LLMs: A New Way to Teach Programming with Daniel Zingaro and Leo Porter
As instructors and researchers, we’ve all seen how challenging it can be for students to learn to program. Students need to iteratively learn many skills, such as using correct syntax, tracing code, using common programming patterns, writing code, and testing/debugging the code they write. Struggling with any one of these tasks may mean that the student fails to solve the problem they wanted to solve.
In this talk, we’ll explore how Large Language Models (LLMs) like GitHub Copilot and ChatGPT can shift the skills needed to succeed at programming and enable more students to become successful programmers. Remarkably, this shift –- away from syntax and toward problem decomposition and testing –- may also be exactly what many instructors were hoping to be able to focus on in CS1 all along. You will learn:
-Why so many students struggle in CS1
-How LLMs change the skills needed to program, and how we might teach these skills
-How LLMs benefit students and instructors
-Concerns and questions around using LLMs
Daniel Zingaro Bio
Daniel Zingaro is an Associate Teaching Professor at University of Toronto. He has taught introductory Python programming to thousands of students over the past 15 years, and has written the Python textbook that is currently being used for the course. He has also written dozens of research articles about how to teach and learn introductory CS. Dan has written two books with No Starch Press – the aforementioned one on Python and one on algorithms – that have been translated into multiple languages. Dan has received several prestigious teaching and research awards, including a 50-year Test of Time award and multiple Best Paper awards.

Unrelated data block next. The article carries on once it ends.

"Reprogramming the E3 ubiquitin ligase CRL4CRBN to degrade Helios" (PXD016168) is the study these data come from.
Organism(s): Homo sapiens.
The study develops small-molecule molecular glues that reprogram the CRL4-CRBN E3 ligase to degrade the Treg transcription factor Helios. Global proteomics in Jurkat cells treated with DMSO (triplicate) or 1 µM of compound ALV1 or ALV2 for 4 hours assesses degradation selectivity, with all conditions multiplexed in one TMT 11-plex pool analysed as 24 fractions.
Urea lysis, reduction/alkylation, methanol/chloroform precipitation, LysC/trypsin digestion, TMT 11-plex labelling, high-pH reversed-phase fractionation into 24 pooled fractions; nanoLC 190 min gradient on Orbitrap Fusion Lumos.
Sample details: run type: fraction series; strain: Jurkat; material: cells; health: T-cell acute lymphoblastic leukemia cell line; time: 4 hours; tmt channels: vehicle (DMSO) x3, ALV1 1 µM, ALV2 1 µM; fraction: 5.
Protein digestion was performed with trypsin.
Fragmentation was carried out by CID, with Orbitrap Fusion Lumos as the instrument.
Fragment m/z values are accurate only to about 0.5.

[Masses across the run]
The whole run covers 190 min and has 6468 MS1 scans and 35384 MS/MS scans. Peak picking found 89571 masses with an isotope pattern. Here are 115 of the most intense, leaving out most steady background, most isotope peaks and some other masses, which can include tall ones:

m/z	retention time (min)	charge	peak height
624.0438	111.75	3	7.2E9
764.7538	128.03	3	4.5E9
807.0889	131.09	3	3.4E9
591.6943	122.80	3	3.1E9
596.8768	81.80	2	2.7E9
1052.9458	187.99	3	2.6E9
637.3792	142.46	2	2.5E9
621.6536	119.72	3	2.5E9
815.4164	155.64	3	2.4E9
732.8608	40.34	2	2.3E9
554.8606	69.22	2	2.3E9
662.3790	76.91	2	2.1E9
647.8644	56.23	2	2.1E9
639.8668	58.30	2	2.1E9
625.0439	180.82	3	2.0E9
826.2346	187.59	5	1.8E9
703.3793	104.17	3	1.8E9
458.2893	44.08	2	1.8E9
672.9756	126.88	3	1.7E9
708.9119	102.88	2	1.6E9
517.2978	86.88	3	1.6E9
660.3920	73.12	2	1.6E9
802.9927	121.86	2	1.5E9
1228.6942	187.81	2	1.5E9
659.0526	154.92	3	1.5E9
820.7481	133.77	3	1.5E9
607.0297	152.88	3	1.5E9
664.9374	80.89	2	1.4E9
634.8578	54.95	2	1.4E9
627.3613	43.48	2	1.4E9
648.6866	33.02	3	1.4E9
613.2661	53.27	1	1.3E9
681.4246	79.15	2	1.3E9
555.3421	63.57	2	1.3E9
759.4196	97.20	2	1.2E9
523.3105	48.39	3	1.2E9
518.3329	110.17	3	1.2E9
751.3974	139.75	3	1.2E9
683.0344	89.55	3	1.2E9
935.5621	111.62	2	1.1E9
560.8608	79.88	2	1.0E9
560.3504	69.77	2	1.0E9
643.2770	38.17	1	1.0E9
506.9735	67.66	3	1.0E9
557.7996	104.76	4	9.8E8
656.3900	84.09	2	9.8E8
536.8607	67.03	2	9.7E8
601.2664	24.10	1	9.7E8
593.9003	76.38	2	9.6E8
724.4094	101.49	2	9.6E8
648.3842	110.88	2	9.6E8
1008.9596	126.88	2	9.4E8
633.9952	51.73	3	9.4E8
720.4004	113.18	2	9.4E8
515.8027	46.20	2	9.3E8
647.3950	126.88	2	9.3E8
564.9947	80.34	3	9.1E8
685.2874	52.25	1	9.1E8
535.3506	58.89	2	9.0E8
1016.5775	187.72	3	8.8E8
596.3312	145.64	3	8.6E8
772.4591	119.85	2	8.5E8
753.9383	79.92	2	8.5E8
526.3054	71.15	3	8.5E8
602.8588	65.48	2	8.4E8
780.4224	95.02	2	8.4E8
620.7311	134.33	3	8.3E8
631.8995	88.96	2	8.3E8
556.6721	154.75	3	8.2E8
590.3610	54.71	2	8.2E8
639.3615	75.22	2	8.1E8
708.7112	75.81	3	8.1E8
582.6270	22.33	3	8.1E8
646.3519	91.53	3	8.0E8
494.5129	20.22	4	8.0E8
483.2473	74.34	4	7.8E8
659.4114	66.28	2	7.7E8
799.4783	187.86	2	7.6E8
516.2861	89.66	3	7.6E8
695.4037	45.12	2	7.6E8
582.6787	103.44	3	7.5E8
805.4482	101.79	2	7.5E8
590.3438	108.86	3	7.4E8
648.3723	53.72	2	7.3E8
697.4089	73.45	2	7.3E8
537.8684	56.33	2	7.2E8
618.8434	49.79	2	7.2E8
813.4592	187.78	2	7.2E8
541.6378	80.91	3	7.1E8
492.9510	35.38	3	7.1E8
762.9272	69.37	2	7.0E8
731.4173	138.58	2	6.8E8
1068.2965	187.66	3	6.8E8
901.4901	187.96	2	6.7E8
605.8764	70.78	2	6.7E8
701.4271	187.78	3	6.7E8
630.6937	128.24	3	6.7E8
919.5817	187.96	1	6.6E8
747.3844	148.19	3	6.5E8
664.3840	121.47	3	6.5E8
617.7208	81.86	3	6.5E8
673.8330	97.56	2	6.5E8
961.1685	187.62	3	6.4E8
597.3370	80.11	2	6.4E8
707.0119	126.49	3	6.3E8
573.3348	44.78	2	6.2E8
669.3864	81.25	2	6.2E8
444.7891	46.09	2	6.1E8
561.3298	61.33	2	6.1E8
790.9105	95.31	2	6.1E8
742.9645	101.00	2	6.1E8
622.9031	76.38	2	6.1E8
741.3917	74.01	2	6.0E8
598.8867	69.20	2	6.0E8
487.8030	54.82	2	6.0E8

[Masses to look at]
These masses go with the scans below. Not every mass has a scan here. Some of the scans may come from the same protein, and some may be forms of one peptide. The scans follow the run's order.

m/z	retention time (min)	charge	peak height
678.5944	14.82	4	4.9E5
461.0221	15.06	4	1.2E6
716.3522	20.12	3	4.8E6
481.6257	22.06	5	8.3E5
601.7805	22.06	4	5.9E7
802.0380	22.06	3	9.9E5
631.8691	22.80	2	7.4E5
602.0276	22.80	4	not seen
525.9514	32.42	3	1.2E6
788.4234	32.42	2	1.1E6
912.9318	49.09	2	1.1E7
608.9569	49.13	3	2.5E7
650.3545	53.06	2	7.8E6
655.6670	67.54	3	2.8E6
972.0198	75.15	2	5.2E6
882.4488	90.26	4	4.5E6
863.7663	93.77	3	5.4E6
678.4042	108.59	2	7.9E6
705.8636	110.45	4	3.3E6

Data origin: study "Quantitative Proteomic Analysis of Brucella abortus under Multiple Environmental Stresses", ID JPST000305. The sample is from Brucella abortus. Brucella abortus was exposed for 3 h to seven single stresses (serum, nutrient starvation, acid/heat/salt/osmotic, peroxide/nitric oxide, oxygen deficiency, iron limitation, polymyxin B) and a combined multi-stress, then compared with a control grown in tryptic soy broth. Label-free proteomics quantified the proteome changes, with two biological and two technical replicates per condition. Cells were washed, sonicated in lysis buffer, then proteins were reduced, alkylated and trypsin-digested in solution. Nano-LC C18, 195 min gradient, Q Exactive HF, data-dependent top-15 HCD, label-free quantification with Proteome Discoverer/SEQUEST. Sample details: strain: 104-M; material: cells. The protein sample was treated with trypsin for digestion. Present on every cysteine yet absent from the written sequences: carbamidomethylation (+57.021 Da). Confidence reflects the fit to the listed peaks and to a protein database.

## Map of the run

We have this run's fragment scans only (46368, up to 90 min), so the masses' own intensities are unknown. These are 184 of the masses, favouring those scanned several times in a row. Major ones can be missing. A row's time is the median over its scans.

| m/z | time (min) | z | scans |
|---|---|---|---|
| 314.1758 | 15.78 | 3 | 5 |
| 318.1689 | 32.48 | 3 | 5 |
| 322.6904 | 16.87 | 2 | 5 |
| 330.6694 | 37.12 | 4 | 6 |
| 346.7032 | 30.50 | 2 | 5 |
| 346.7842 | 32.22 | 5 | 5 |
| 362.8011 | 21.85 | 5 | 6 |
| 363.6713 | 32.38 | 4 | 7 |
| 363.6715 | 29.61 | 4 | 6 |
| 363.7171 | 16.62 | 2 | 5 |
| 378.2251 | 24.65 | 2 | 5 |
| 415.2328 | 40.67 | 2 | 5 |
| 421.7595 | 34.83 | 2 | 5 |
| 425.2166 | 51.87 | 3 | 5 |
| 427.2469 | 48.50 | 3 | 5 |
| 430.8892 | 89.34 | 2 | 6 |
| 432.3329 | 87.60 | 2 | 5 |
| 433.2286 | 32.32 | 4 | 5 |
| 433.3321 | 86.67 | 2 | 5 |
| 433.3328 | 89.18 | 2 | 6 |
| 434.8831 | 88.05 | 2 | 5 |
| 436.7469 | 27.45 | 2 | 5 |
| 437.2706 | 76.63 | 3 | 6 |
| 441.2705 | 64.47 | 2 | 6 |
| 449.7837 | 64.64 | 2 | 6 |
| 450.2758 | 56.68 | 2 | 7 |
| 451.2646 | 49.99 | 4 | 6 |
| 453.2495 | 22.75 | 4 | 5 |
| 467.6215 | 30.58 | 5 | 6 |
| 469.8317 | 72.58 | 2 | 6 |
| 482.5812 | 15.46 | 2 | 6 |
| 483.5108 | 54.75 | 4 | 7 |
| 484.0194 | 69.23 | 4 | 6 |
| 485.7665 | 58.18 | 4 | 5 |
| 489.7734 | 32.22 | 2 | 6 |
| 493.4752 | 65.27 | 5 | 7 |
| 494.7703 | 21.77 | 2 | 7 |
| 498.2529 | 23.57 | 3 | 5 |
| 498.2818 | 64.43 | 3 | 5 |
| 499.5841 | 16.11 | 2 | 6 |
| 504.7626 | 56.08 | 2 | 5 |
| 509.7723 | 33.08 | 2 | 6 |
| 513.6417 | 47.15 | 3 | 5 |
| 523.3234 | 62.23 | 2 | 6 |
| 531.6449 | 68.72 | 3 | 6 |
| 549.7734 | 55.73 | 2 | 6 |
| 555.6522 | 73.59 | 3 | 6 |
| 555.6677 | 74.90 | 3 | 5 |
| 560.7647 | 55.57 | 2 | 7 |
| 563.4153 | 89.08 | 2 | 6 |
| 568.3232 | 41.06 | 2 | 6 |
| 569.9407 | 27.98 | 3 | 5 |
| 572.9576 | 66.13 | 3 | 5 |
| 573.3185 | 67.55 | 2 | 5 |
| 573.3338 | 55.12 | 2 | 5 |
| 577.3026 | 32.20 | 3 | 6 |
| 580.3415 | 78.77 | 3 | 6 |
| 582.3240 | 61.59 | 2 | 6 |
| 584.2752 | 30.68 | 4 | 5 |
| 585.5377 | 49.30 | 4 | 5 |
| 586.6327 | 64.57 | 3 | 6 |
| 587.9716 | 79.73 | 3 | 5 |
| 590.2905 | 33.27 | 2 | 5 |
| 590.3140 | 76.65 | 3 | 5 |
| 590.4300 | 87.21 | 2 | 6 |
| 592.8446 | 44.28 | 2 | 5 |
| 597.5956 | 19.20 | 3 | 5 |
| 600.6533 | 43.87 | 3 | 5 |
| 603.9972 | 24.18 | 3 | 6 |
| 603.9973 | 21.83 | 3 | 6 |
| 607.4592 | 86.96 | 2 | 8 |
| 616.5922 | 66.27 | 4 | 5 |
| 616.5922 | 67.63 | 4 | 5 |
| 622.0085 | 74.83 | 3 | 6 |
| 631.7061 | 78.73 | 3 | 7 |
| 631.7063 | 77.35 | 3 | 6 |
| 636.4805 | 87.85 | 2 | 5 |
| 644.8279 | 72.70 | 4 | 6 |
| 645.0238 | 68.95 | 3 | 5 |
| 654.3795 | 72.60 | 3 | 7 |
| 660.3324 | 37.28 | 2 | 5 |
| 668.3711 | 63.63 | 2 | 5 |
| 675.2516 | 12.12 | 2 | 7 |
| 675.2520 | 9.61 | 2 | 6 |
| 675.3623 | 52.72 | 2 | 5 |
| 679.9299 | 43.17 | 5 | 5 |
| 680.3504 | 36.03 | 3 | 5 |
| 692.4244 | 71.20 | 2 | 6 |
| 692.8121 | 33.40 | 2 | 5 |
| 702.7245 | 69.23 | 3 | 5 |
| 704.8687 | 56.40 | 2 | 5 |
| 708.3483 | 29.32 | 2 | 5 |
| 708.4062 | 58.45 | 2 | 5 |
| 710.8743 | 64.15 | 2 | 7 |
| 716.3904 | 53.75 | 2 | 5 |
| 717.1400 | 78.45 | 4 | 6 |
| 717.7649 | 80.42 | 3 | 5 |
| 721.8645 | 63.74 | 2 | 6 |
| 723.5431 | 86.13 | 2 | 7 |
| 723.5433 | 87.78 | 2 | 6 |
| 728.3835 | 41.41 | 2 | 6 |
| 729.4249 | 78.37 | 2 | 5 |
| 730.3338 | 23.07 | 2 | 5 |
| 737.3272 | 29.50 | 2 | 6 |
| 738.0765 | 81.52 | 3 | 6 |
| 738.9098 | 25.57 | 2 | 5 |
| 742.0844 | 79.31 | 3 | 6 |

Leo Porter Bio
Leo Porter is an Associate Teaching Professor in the Computer Science and Engineering Department at UC San Diego. He is best known for his research on the impact of Peer Instruction in computing courses, the use of clicker data to predict student outcomes, and the development of the Basic Data Structures Concept Inventory. He co-teaches the popular Coursera Specialization "Object-Oriented Java Programming: Data Structures and Beyond" with over 300,000 enrolled learners and the first course in the edX MicroMasters in Data Science, "Python for Data Science", with over 200,000 enrolled learners. He has received six Best Paper Awards, SIGCSEs 50th Year Anniversary Top Ten Symposium Papers of All Time Award, an Outstanding Teaching Award from Warren College, and the Academic Senate Distinguished Teaching Award at UC San Diego. He is a Distinguished Member of the ACM and previously served as Secretary of the ACM SIGCSE Board.